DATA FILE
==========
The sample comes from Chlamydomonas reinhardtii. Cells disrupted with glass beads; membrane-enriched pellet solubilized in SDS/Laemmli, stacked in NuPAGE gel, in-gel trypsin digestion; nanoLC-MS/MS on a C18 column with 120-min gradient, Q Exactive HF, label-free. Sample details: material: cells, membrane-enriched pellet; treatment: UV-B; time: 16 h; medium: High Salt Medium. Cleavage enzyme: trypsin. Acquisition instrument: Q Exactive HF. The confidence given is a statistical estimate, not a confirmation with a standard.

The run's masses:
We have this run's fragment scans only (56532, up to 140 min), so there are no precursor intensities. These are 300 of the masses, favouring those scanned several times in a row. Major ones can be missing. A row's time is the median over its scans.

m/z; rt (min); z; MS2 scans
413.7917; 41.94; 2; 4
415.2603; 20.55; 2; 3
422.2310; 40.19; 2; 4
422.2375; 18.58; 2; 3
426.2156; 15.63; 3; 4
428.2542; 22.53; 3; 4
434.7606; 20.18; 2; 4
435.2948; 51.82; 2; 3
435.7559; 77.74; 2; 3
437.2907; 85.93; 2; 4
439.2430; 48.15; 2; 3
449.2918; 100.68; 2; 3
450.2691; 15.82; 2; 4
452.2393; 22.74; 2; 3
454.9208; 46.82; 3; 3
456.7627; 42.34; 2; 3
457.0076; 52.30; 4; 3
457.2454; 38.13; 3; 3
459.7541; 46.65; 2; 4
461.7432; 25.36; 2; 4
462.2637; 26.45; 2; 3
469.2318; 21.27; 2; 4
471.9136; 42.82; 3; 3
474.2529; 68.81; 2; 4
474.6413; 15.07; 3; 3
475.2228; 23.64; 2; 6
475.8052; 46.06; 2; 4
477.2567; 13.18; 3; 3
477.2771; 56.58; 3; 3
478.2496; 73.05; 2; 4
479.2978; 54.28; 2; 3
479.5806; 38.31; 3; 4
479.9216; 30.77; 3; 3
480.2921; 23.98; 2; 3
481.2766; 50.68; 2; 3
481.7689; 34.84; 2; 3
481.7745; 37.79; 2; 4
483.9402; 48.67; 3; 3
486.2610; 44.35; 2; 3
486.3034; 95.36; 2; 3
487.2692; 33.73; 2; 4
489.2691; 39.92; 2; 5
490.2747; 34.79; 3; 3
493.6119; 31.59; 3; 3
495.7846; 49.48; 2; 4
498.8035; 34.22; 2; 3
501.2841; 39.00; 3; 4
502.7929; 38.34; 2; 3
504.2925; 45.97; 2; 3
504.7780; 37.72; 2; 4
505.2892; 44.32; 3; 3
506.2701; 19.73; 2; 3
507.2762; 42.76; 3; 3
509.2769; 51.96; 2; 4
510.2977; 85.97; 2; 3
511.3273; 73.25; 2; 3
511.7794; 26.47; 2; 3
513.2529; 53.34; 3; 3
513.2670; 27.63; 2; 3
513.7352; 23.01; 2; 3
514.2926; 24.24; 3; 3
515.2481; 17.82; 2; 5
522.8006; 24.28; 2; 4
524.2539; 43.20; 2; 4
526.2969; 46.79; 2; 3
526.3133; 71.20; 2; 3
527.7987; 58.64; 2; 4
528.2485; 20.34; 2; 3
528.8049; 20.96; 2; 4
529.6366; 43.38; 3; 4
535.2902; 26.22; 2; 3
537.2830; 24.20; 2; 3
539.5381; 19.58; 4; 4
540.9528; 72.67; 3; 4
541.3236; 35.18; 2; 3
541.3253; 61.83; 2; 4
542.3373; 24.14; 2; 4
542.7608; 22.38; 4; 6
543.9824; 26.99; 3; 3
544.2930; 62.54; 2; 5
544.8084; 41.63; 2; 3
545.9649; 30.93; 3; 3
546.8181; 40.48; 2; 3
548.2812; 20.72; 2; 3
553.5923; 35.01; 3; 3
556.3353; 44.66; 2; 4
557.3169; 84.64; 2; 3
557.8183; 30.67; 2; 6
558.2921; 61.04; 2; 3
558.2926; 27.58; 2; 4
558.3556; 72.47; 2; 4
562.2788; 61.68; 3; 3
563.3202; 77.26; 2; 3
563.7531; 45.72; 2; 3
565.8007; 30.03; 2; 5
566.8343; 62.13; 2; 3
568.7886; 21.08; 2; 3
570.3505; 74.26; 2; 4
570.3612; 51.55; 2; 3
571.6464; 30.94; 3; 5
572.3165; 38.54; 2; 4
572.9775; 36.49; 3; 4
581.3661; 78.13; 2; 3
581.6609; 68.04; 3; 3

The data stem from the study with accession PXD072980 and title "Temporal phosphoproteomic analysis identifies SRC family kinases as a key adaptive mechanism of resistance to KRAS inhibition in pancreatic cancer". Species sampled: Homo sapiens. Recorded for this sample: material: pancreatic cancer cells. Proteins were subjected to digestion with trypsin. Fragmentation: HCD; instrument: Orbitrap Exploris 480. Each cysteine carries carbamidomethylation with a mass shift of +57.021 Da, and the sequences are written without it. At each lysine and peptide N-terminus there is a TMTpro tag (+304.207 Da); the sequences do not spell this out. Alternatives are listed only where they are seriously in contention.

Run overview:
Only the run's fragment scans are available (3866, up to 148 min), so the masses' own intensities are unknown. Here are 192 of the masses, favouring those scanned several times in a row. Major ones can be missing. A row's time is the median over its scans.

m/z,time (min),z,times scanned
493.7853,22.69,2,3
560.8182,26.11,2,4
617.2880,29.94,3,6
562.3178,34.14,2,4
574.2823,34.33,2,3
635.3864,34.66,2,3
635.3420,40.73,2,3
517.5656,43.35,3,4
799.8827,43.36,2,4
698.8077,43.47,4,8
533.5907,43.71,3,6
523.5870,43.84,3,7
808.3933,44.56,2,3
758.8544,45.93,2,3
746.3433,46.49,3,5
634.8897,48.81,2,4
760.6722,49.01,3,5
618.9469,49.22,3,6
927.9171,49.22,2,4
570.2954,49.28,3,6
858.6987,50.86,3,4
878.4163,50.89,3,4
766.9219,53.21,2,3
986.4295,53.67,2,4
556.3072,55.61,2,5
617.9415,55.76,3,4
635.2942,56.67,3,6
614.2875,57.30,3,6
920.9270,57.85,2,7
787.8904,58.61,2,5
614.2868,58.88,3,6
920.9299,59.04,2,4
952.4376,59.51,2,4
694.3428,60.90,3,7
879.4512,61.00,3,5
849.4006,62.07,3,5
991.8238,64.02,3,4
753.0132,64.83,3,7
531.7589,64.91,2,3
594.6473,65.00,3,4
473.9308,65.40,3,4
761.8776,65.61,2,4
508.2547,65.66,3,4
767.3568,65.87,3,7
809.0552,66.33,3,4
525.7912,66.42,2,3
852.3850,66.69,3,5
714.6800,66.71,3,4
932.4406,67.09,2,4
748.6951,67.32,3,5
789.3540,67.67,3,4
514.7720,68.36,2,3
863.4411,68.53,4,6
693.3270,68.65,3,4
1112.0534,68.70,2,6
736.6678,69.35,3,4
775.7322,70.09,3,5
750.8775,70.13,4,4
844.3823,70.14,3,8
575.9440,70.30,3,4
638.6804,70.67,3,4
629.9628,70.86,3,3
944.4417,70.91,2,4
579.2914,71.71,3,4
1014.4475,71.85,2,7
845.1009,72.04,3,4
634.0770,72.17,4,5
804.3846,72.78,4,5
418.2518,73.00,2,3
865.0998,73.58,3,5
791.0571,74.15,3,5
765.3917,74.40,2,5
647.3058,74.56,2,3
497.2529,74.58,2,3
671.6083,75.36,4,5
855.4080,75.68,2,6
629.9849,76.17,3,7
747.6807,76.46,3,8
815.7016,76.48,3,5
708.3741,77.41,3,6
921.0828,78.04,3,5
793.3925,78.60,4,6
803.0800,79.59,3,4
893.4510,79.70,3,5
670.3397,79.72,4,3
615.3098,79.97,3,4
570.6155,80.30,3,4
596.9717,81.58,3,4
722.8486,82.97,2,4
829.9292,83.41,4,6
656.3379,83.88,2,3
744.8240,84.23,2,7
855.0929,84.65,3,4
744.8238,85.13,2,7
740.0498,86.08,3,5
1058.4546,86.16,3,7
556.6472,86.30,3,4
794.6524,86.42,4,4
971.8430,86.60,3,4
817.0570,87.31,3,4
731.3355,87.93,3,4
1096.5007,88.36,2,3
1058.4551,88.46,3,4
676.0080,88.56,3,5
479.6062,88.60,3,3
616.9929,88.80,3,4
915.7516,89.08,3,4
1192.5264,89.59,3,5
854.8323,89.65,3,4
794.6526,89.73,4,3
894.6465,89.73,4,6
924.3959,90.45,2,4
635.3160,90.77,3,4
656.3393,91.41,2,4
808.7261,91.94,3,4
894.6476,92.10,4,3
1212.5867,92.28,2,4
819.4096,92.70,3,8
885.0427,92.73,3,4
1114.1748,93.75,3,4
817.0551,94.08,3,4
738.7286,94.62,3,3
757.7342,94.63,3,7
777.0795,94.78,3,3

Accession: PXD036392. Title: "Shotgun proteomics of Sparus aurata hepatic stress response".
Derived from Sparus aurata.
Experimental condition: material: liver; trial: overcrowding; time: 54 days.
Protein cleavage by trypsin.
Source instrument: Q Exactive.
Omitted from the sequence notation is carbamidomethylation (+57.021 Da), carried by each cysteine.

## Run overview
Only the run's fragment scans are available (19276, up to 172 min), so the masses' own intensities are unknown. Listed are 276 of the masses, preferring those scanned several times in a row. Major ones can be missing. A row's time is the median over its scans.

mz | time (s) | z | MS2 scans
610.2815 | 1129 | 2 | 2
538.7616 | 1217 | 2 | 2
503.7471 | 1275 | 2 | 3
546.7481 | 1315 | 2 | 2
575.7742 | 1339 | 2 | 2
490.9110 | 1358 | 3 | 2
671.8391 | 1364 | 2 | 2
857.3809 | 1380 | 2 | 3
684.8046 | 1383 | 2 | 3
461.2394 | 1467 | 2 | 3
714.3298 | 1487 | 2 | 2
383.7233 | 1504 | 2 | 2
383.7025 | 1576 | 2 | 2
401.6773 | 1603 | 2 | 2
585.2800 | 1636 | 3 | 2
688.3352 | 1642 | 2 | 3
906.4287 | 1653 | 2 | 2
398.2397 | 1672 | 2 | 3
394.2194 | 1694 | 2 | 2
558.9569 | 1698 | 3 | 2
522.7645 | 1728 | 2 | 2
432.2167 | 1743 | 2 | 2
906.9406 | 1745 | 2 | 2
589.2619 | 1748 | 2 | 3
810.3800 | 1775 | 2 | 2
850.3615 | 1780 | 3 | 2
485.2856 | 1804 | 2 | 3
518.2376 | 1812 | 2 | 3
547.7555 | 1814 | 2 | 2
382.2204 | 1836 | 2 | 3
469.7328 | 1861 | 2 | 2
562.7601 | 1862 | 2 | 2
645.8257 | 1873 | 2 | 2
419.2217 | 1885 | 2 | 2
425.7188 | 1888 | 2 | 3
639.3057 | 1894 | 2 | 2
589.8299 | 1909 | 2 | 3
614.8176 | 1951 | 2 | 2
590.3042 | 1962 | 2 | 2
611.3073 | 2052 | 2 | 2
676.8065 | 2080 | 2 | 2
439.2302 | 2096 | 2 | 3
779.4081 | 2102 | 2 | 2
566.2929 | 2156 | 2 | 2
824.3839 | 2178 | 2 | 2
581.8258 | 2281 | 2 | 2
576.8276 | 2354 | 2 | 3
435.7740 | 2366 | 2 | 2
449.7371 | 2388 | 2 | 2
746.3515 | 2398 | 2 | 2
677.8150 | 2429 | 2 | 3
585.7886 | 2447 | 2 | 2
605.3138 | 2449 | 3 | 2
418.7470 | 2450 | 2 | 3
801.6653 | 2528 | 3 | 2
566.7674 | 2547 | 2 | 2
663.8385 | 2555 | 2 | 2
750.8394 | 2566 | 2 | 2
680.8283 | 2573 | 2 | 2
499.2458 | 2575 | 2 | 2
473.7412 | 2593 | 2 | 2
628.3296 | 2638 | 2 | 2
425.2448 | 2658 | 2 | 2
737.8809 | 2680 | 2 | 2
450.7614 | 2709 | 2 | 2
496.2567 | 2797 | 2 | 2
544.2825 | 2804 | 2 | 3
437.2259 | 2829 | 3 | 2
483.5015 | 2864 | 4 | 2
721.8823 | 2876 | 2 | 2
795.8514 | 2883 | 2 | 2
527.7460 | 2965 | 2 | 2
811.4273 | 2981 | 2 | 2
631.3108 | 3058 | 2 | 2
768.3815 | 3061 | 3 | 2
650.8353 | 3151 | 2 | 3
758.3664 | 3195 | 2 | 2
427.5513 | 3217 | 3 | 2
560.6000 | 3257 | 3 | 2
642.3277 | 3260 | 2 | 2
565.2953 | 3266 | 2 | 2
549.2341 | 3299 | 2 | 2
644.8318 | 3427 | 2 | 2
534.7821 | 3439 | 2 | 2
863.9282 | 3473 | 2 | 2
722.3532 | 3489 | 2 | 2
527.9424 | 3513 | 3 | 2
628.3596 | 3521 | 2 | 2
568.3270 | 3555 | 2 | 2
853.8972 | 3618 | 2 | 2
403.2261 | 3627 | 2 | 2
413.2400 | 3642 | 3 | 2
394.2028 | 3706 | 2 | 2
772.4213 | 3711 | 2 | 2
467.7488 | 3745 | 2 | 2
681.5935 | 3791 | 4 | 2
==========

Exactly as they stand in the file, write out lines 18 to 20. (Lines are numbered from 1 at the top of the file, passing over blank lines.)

452.2393; 22.74; 2; 3
454.9208; 46.82; 3; 3
456.7627; 42.34; 2; 3